Actors vanish for lots of reasons. Child actors outgrow their cuteness — and their talent — or have difficulty gaining acceptance in adult roles. (Right, Wil Wheaton?) Female actors reach "that certain age" at which Hollywood stops creating good roles for women — although that's changing incrementally, especially as the Baby Boomers age — or leave the spotlight to raise families. Actors of every description simply find that their phones stop ringing, often for reasons that are entirely mysterious. Sometimes they don't get work just because it's been a while since they've had work. Out of sight, out of mind — it happens in show biz as in real life.

All of which got my brain to percolating. Who are some actors I haven't seen in a while, that I'd enjoy seeing making a splashy (or even drippy) return? I've spent random moments over the past few days jotting down a list. For some of these folks, I know why they disappeared — the reasons may appear in the preceding paragraph. For others, I haven't a clue. Some haven't ever completely evaporated, but don't seem to get choice roles anywhere near as often as I think they should, or as they would if I ruled the entertainment industry. (Which I don't. So if your name's on this list, don't call me. I can't help you.)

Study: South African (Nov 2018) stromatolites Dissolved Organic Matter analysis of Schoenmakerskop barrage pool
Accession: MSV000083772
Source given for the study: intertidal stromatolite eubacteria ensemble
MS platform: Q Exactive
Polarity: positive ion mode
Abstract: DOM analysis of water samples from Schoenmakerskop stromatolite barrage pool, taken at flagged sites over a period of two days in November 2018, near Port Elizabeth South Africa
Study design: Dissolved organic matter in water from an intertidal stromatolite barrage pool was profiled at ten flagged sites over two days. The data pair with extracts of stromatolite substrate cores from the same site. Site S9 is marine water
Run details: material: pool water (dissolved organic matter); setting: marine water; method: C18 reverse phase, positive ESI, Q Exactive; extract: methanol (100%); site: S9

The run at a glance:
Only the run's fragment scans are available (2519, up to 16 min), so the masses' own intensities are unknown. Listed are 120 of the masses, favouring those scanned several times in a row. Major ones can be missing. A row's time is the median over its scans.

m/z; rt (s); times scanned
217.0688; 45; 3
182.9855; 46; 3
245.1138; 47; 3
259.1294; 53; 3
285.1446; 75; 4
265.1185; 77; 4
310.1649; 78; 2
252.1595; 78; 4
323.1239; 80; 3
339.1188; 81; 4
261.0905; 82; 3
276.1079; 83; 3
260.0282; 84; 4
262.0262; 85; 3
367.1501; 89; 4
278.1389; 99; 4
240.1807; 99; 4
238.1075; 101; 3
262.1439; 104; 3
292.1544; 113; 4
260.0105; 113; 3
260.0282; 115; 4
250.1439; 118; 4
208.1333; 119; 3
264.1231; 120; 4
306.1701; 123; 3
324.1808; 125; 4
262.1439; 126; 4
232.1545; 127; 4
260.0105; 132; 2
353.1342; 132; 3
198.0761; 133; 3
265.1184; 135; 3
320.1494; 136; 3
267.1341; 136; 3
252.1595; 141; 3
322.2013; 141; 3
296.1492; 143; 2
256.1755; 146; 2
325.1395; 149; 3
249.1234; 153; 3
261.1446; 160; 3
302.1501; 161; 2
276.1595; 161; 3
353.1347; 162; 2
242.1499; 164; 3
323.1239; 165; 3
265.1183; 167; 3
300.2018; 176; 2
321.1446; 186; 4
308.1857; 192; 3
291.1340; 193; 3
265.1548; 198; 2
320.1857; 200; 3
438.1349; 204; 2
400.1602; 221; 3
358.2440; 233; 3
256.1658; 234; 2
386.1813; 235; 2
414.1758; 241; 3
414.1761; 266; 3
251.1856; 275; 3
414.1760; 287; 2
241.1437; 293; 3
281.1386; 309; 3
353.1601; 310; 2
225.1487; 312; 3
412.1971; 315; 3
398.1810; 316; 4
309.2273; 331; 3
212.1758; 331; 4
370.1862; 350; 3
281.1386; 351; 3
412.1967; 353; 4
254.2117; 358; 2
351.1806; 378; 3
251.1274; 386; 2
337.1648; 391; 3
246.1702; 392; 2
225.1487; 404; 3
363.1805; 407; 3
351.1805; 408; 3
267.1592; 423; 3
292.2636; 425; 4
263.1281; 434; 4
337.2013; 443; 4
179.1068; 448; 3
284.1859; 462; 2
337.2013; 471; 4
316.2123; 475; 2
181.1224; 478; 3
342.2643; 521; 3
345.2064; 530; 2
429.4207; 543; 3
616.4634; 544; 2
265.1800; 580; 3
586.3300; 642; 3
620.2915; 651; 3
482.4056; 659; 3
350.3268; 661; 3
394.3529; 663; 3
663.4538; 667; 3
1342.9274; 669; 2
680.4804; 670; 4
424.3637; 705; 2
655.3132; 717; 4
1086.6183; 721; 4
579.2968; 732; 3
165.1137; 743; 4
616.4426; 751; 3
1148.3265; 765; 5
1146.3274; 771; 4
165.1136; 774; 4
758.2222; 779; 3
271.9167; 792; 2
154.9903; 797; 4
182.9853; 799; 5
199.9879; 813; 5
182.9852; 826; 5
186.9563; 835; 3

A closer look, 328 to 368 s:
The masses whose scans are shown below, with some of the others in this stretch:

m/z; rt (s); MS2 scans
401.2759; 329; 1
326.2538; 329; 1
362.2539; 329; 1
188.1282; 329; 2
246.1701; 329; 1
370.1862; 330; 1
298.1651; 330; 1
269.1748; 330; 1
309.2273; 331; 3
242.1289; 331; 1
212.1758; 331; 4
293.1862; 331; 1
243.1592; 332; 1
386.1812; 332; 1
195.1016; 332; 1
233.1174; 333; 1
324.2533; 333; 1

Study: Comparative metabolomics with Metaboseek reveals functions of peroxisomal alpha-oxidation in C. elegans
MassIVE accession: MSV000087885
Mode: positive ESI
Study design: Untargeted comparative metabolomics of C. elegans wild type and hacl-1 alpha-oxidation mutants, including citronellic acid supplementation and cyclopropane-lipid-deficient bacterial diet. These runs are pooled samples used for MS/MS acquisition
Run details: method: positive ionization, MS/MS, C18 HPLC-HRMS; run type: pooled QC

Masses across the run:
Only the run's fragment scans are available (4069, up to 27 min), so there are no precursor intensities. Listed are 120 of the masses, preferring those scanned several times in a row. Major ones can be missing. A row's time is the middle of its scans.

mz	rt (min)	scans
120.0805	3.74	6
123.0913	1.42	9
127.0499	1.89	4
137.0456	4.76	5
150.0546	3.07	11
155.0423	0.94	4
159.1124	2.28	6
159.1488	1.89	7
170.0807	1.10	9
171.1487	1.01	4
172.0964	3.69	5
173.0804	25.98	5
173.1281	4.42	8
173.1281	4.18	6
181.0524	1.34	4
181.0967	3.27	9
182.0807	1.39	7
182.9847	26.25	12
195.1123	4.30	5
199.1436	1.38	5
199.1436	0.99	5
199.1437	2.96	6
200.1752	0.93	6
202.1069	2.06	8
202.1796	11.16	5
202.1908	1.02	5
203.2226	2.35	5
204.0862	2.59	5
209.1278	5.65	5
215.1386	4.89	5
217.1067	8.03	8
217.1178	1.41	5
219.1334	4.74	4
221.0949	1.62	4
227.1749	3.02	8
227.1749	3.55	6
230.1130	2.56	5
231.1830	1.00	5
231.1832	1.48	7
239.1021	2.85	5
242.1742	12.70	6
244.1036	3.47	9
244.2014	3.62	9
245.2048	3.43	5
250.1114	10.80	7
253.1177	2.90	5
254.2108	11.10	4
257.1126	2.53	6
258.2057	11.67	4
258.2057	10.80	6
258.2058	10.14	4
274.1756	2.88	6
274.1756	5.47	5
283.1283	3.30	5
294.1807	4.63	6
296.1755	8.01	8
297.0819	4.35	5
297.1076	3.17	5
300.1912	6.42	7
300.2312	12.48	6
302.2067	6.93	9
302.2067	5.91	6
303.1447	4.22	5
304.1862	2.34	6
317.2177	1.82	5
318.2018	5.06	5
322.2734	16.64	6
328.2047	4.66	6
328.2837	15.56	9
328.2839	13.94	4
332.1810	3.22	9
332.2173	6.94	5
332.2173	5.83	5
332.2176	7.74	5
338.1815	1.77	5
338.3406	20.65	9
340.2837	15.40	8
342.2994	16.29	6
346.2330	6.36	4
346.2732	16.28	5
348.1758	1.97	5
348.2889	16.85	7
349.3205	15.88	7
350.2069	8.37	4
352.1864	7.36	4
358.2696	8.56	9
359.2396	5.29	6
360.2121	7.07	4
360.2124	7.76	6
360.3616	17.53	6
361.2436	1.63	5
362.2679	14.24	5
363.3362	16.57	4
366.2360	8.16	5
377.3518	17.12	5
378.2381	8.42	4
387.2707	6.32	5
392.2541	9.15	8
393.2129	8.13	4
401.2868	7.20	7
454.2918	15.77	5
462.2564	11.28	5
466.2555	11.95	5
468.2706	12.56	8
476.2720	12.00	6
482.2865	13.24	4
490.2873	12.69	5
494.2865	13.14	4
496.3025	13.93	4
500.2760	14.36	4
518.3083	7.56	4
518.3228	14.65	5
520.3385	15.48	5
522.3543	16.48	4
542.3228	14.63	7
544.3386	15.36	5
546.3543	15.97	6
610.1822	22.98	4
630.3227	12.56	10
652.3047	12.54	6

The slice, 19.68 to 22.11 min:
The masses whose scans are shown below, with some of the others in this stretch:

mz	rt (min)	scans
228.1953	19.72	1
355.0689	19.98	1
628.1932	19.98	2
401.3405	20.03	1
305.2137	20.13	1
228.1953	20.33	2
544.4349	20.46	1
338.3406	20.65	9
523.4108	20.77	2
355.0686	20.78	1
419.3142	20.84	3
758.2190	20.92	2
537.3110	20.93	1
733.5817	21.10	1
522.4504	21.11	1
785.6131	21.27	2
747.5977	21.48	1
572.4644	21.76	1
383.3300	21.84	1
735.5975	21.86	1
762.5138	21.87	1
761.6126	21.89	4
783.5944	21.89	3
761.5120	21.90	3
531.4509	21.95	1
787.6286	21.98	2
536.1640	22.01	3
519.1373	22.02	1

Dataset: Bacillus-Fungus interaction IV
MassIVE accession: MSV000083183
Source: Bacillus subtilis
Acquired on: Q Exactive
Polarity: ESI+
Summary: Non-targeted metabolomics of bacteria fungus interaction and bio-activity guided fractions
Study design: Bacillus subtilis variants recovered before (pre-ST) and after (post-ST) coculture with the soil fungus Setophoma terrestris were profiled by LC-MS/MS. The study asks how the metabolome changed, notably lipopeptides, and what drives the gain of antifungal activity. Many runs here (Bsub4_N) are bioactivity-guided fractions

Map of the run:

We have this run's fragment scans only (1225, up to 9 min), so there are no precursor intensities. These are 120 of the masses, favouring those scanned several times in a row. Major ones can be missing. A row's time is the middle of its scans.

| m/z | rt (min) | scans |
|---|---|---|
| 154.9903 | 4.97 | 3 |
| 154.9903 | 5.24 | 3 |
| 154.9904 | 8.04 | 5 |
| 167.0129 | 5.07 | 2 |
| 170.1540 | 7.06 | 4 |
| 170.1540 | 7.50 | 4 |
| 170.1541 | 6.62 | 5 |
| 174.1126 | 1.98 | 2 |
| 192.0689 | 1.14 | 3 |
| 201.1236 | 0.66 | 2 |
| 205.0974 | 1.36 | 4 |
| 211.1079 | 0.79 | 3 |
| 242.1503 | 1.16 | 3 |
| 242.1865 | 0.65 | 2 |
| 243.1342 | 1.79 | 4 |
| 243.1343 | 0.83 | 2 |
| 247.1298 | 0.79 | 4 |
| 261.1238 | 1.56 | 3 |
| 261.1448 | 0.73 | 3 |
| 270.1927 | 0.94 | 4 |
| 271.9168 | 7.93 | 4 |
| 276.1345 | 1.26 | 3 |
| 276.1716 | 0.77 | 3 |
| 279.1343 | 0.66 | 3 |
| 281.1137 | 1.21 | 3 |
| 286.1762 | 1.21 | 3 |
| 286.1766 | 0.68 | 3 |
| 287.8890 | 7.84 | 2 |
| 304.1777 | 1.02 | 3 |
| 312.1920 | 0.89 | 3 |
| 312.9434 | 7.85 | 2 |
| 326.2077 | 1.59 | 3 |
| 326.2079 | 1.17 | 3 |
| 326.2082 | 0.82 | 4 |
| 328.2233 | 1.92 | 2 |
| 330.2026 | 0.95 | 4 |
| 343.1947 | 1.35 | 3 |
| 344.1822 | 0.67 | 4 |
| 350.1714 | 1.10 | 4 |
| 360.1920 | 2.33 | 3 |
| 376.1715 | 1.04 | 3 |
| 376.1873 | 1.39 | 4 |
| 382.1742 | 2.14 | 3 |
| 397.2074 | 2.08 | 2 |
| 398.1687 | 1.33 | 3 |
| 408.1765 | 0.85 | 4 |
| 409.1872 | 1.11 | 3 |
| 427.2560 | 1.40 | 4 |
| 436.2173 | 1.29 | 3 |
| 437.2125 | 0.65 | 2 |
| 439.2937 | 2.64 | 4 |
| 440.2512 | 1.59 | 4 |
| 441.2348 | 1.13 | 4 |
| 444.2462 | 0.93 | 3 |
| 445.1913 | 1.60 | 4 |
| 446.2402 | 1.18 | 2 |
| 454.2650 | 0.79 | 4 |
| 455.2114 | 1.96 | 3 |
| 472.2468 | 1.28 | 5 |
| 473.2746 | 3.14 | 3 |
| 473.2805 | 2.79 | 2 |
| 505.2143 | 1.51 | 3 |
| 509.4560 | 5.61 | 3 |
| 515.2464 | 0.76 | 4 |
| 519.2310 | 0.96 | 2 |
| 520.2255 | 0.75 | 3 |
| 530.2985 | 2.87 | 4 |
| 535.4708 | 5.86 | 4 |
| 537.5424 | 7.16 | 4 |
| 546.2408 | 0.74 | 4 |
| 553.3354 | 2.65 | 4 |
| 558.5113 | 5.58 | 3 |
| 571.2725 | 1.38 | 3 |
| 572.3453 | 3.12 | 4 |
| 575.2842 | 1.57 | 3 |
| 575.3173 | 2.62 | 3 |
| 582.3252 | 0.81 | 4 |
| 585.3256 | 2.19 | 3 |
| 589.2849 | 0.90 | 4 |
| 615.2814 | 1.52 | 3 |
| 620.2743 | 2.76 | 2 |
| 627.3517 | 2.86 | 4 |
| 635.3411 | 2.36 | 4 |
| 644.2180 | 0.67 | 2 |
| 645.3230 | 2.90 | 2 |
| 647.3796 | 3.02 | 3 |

I did, just for safety's sake, check to make certain that no one I'm about to mention has died. Because that would be embarrassing. As well as a perfectly valid reason for not working.

Phoebe Cates. The stunning young starlet who made red bikinis famous in Fast Times at Ridgemont High married fellow actor Kevin Kline in 1989, and dropped out of acting in the early '90s to raise their kids.